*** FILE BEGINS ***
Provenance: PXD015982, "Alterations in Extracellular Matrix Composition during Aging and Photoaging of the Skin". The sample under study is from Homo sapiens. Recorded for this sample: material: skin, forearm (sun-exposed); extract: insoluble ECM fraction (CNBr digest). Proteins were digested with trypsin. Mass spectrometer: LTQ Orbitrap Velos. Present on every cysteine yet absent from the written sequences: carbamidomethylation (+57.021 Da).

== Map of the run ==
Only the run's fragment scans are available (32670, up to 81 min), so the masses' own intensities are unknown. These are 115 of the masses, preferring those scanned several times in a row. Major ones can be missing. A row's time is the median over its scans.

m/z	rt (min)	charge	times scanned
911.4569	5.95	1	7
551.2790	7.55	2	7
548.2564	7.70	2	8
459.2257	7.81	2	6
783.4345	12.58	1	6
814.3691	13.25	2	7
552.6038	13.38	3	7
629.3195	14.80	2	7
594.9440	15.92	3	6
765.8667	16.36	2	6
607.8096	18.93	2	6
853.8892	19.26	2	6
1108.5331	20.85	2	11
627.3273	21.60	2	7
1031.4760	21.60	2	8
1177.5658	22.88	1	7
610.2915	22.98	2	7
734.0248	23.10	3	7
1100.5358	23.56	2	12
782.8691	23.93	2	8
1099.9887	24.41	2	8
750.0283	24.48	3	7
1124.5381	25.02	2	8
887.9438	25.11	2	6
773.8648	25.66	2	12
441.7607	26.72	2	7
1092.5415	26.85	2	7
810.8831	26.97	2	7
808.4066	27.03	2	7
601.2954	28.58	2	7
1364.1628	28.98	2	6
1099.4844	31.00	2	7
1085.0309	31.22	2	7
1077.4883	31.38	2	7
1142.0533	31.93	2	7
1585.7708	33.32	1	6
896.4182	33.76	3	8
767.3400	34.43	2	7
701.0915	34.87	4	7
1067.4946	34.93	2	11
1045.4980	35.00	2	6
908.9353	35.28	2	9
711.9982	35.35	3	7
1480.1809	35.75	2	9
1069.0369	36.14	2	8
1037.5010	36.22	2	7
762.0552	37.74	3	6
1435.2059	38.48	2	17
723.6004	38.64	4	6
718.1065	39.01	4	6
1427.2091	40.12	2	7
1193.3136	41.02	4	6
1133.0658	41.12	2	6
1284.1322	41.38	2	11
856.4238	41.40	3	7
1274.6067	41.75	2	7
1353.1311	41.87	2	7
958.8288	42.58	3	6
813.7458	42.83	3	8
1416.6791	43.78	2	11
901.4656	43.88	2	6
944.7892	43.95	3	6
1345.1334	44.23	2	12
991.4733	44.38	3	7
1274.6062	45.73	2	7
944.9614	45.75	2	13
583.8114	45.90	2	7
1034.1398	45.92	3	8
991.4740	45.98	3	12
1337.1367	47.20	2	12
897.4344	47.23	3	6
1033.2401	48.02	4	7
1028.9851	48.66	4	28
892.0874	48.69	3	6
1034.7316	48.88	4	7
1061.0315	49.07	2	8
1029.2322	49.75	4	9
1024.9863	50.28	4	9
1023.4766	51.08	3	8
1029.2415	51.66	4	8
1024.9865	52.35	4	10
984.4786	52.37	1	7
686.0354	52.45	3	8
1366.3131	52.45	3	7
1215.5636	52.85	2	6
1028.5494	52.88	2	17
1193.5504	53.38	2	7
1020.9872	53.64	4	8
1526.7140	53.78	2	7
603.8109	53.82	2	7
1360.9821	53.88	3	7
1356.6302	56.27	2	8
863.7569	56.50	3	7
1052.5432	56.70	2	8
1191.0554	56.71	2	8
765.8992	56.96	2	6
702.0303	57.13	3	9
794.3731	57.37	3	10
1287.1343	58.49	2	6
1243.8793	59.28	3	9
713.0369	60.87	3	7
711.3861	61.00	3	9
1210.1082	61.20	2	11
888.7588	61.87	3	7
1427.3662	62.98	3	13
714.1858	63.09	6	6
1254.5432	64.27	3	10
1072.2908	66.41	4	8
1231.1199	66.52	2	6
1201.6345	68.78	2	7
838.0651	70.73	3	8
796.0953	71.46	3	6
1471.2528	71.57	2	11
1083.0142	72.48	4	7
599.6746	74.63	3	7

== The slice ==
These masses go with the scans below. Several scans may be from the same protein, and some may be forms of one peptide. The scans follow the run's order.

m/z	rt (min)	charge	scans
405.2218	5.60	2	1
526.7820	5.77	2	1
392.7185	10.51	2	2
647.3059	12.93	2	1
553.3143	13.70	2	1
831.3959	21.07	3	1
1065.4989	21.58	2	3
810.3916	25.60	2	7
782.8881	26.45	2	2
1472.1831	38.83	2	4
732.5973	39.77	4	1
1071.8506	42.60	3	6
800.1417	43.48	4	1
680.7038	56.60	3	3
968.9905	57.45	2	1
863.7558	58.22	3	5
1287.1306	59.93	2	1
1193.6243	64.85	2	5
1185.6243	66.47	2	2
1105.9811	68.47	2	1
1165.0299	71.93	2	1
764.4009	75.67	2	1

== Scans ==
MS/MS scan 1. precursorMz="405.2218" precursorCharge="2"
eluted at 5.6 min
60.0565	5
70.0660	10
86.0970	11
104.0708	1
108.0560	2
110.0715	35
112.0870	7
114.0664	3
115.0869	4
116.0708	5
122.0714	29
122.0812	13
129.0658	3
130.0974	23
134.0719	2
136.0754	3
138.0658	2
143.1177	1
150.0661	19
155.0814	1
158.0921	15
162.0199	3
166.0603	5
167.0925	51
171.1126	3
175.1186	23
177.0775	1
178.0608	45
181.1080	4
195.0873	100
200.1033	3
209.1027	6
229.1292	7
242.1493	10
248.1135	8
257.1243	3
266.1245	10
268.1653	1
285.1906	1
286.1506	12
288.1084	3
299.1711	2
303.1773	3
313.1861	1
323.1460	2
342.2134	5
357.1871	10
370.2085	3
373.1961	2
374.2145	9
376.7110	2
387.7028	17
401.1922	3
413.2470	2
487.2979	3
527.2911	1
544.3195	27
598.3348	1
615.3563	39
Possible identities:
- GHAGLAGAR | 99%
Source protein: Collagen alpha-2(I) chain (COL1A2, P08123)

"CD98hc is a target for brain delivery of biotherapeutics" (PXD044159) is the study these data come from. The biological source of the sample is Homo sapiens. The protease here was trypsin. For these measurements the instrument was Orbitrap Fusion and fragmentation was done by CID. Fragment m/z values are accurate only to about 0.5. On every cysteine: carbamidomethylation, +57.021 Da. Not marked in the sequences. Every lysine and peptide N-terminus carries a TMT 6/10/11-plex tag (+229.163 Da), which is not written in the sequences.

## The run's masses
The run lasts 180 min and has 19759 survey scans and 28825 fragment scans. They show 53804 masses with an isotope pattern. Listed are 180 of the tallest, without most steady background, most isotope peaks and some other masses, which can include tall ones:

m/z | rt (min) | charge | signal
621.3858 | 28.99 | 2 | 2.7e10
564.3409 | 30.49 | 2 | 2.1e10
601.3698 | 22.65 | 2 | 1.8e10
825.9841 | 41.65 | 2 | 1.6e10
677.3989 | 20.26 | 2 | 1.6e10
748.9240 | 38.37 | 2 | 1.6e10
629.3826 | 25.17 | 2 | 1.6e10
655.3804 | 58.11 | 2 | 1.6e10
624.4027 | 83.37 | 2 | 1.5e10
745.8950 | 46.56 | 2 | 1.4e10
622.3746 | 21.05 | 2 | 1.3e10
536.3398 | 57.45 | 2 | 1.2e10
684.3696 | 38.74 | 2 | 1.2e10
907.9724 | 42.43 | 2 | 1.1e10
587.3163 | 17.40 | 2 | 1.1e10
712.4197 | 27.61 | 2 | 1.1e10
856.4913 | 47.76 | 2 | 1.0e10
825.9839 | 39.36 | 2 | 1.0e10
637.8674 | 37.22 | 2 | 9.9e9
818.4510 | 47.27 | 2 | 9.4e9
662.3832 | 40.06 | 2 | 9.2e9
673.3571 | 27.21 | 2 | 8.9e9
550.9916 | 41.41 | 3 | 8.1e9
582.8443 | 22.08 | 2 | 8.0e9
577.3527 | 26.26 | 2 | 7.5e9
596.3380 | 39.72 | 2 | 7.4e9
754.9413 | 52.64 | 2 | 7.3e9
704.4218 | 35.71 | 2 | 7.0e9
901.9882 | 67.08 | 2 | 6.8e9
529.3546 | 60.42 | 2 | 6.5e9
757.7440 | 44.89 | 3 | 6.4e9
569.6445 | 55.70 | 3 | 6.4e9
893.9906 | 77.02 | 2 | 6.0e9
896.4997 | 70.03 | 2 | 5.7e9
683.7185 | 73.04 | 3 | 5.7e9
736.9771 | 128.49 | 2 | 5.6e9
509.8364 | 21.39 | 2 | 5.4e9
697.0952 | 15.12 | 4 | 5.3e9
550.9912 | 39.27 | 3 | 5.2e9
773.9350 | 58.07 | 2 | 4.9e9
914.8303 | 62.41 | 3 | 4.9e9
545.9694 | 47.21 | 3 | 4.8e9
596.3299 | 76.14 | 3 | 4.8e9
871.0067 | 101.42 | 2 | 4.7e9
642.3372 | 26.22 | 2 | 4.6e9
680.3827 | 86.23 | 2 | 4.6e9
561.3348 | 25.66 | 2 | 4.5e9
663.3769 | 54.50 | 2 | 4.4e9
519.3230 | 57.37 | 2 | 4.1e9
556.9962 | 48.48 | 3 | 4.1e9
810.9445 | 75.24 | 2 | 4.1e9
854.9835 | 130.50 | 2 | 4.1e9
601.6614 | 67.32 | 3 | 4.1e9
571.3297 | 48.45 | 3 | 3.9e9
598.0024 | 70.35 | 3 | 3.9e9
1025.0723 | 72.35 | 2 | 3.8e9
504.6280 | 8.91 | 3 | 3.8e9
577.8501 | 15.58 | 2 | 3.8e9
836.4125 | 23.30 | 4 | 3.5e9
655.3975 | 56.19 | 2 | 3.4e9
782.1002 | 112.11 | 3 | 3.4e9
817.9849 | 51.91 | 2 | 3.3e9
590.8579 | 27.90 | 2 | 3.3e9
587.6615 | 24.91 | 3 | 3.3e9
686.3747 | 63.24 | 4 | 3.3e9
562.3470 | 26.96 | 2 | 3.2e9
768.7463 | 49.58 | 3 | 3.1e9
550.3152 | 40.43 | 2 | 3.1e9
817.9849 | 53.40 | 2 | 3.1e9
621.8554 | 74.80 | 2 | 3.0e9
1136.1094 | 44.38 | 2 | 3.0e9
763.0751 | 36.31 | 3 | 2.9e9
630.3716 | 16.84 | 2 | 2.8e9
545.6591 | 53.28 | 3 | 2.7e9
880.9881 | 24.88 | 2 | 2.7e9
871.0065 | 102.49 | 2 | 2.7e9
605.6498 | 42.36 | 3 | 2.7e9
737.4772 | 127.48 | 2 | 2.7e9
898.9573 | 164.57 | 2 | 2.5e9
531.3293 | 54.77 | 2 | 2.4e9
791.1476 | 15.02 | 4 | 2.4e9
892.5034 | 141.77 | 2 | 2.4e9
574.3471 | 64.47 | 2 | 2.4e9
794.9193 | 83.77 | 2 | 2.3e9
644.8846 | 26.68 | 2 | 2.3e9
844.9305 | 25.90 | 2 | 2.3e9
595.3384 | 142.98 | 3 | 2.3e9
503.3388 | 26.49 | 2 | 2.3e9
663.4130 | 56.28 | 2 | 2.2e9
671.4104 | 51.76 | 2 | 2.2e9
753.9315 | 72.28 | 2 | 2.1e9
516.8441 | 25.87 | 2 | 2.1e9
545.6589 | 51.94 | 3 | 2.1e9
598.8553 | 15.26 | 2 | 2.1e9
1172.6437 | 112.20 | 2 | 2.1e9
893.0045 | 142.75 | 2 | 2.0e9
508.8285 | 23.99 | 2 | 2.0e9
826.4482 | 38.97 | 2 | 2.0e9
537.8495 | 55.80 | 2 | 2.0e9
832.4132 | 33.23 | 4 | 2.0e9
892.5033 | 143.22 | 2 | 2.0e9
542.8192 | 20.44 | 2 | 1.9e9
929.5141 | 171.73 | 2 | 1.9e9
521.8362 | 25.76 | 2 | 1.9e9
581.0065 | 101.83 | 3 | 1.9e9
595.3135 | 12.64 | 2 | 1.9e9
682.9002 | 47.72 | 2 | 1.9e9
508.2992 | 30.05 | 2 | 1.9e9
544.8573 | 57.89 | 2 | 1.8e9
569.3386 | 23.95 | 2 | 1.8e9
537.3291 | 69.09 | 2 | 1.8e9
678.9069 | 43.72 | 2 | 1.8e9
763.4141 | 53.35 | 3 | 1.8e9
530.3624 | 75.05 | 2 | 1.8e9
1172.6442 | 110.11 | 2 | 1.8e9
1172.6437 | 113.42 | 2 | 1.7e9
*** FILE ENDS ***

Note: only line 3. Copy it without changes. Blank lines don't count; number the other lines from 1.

Only the run's fragment scans are available (32670, up to 81 min), so the masses' own intensities are unknown. These are 115 of the masses, preferring those scanned several times in a row. Major ones can be missing. A row's time is the median over its scans.